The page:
Thinking Visually: Doodling, Concept Maps, and Notetaking

As a student, were you one of those kids who doodled in the margins of your notebooks, or even on your desk (to the bane of janitorial staff everywhere)? Often thought to be something done to stave off boredom, doodling is something that, when channelled in the right direction, can lead to productive notetaking and reflection.

A recent study reported that doodling during meetings, for example, can help you retain more information, because it uses just enough executive brain function to prevent the mind from wandering, and losing focus on the discussion at hand. This especially helps listeners stay on task in a passive environment, when it is easy to start daydreaming.

We especially like this example we learned about from BlogUT , of recreational mathematician Vi Hart creating doodles to help understand mathematical principles like infinite series, using only the tools of a pencil, ruler, and a ruled 8.5×11 sheet:

When combined with good notetaking strategies, doodling can help non-linear thinkers shape their notes into productive memory aids: imagine doodling a dagger near a reference to the play Macbeth, for example, or shaping notes on green chemistry into a picture of a tree. Adding doodles and pictures create visual cues to help recall information.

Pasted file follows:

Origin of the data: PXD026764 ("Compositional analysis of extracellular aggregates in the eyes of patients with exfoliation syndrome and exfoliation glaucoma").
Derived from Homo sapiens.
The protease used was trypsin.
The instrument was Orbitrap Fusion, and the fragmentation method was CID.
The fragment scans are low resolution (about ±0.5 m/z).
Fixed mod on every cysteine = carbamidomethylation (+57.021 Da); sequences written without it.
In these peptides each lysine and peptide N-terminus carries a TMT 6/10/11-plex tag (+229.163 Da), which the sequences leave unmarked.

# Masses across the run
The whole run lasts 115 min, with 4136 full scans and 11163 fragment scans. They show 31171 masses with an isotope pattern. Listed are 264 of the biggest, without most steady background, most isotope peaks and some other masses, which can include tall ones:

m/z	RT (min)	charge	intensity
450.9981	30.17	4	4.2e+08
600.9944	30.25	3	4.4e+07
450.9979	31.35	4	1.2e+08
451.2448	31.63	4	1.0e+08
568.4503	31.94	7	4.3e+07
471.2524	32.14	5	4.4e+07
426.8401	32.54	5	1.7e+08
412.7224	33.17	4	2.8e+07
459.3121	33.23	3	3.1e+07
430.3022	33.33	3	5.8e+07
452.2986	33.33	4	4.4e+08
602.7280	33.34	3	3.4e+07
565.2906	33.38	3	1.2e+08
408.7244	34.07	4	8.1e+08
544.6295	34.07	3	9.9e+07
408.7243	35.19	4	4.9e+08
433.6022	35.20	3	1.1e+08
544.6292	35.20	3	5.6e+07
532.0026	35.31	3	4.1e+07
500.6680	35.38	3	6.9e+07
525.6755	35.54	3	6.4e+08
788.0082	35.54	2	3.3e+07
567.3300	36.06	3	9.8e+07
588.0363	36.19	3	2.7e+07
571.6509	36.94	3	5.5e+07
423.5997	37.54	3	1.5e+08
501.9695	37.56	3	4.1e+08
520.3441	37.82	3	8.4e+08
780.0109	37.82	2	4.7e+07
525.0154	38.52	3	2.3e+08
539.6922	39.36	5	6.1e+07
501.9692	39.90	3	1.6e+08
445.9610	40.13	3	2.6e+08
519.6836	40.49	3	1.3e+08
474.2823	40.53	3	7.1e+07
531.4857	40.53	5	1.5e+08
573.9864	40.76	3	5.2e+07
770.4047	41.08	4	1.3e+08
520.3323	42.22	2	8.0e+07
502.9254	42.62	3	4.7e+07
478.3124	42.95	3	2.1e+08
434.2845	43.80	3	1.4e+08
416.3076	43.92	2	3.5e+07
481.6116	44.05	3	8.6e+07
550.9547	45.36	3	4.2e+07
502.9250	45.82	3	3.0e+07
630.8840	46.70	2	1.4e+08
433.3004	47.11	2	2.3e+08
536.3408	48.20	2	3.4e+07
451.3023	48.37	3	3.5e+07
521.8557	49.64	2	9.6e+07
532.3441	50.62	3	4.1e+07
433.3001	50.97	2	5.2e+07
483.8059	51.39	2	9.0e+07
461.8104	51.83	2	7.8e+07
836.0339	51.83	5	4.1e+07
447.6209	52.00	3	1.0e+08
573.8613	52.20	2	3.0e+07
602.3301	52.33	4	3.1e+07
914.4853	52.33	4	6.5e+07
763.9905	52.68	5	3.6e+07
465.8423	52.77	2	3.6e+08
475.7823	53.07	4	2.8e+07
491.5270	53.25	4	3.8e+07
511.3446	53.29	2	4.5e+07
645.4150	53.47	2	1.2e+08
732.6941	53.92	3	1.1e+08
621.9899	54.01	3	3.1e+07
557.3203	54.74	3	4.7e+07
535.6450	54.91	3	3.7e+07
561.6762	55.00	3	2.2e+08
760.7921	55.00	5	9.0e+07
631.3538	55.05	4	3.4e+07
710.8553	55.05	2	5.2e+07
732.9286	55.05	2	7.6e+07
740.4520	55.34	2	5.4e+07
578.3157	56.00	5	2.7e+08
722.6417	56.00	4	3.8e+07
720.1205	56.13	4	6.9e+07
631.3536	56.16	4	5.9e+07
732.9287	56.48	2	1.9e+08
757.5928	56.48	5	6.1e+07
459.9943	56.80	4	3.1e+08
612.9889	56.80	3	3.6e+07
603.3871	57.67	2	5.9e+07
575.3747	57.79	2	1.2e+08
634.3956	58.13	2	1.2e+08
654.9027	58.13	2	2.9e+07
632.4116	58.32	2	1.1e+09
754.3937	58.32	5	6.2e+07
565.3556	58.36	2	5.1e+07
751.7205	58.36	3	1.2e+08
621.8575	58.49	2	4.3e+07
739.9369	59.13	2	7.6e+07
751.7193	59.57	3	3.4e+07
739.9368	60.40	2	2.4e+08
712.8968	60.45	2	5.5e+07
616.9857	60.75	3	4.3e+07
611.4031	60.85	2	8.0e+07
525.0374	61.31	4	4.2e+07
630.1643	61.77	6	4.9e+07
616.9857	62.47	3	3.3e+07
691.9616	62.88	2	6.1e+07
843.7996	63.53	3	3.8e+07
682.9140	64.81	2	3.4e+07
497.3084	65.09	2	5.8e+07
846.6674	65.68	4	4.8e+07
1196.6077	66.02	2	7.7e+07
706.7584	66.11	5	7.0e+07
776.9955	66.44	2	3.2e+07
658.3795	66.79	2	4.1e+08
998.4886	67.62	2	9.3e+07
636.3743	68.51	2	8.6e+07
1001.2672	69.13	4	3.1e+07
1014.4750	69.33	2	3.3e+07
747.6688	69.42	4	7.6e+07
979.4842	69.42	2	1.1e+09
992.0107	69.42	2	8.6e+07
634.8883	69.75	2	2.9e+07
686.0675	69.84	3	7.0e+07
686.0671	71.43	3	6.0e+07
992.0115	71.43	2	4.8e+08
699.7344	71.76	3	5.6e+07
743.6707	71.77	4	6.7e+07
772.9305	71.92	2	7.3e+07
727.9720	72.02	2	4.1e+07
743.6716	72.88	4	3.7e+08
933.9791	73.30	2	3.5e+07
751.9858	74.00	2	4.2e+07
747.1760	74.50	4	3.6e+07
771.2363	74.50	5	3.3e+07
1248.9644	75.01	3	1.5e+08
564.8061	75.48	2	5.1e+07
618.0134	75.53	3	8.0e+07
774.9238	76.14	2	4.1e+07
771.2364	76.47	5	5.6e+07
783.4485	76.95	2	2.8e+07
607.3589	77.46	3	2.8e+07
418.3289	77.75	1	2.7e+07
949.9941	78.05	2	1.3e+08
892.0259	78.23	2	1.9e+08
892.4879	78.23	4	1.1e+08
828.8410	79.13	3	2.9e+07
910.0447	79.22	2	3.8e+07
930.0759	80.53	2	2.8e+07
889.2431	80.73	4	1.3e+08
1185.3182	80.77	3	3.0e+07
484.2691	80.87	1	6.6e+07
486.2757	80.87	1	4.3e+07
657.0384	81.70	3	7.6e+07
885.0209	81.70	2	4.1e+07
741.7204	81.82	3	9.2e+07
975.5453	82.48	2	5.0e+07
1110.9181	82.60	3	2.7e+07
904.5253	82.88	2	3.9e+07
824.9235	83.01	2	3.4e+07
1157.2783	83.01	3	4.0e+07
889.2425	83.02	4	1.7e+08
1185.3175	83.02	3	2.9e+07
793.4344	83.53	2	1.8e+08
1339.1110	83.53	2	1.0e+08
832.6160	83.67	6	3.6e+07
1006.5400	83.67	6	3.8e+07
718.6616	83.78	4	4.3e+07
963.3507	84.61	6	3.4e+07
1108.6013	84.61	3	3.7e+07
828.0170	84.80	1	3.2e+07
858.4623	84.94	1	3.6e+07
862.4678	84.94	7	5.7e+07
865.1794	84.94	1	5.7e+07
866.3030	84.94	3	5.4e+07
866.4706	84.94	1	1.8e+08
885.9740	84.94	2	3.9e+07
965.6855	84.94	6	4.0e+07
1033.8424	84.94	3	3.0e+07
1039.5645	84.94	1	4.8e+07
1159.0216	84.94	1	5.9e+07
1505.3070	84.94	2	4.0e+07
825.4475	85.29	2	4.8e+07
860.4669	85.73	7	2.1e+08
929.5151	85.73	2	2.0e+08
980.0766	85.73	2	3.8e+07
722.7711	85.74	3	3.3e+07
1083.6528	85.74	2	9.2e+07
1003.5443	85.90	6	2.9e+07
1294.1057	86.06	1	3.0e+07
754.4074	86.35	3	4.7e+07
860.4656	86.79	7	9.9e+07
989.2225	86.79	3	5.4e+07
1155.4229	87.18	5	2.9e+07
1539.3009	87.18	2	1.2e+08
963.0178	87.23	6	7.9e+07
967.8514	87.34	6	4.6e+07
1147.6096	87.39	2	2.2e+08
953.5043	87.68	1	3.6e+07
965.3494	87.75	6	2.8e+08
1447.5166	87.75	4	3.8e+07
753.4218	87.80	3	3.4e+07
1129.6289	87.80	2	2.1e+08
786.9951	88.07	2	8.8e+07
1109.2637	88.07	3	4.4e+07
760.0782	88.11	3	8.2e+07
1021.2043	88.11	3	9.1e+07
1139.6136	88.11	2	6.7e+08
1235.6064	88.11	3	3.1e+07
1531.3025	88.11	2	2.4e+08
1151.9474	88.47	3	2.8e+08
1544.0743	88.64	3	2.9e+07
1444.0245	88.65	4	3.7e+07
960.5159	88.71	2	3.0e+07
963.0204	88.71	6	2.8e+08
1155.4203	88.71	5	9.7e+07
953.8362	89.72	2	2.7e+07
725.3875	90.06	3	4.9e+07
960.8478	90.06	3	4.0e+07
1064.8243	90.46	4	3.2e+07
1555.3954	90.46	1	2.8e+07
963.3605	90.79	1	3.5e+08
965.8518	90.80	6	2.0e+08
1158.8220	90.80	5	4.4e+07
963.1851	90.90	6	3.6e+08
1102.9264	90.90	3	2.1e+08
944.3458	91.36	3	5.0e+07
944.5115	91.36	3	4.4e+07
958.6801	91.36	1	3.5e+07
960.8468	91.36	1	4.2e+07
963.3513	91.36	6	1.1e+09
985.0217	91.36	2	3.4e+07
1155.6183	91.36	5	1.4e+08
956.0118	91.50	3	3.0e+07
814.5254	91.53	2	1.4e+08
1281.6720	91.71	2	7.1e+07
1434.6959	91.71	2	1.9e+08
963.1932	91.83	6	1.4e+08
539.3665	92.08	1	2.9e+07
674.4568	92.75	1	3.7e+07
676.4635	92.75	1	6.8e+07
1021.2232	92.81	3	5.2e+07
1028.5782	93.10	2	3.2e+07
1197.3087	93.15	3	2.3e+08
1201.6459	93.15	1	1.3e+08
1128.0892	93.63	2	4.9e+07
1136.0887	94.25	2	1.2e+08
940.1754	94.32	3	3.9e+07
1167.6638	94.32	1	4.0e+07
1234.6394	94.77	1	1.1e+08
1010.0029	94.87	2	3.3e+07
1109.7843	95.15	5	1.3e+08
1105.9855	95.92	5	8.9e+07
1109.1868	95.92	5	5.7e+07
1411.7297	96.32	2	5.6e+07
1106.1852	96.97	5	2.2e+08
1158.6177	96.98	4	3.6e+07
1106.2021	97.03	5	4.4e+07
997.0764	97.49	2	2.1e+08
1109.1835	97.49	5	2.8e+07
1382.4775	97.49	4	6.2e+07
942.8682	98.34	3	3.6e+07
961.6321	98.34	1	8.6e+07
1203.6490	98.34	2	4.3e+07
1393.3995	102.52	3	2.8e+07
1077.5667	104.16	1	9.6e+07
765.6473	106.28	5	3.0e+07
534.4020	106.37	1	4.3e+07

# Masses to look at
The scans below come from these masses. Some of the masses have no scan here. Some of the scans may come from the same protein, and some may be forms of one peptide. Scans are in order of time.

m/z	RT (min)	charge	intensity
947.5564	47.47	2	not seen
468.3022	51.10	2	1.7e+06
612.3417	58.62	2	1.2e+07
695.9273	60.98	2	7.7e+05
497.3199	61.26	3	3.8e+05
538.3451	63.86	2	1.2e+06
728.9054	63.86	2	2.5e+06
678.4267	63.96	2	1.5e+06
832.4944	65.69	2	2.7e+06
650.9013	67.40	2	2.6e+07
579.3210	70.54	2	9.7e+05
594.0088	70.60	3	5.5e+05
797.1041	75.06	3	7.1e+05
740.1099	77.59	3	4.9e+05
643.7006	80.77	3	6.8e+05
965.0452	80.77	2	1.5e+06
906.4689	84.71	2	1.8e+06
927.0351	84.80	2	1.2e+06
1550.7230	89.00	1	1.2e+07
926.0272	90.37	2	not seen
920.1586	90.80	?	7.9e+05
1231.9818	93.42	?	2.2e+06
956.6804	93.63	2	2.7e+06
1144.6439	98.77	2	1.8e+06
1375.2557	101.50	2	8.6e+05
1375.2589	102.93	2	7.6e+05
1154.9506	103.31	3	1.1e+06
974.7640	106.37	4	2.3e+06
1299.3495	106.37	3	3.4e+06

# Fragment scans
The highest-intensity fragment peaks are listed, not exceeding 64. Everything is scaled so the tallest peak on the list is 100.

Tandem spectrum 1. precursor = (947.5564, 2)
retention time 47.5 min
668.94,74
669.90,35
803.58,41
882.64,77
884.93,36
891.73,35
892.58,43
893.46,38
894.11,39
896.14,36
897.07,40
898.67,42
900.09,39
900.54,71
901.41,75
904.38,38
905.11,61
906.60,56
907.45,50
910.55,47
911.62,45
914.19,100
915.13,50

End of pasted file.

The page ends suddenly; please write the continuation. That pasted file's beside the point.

Another effective strategy to help students make “big picture” connections between course concepts is concept mapping or mind mapping, diagrammatic strategies that show the links between topics, subtopics, and smaller details within a central theme. The genONE program at UTM teaches first-year students how to create a mind map using a central theme, branches, and a variety of colours. In this clip they create a sample map about the structure of the UTM campus:

Concept maps can even be used in class to help students bring together large concepts and key ideas. Here, Geology Lecturer Charly Bank explains why he finds them useful to help his students create links:

Are you keen to try out visual strategies in your class? For more ideas, visit the video resources on CTSI’s Large Class Teaching Module, or register for our upcoming workshop on student learning, Exploring What’s Behind “I Don’t Understand”.

PS: Our colleagues at Brigham Young University have an informative tip sheet on Concept Maps. They go through the “hows” and “whys” of Concepts Maps and how we can implement them into course design.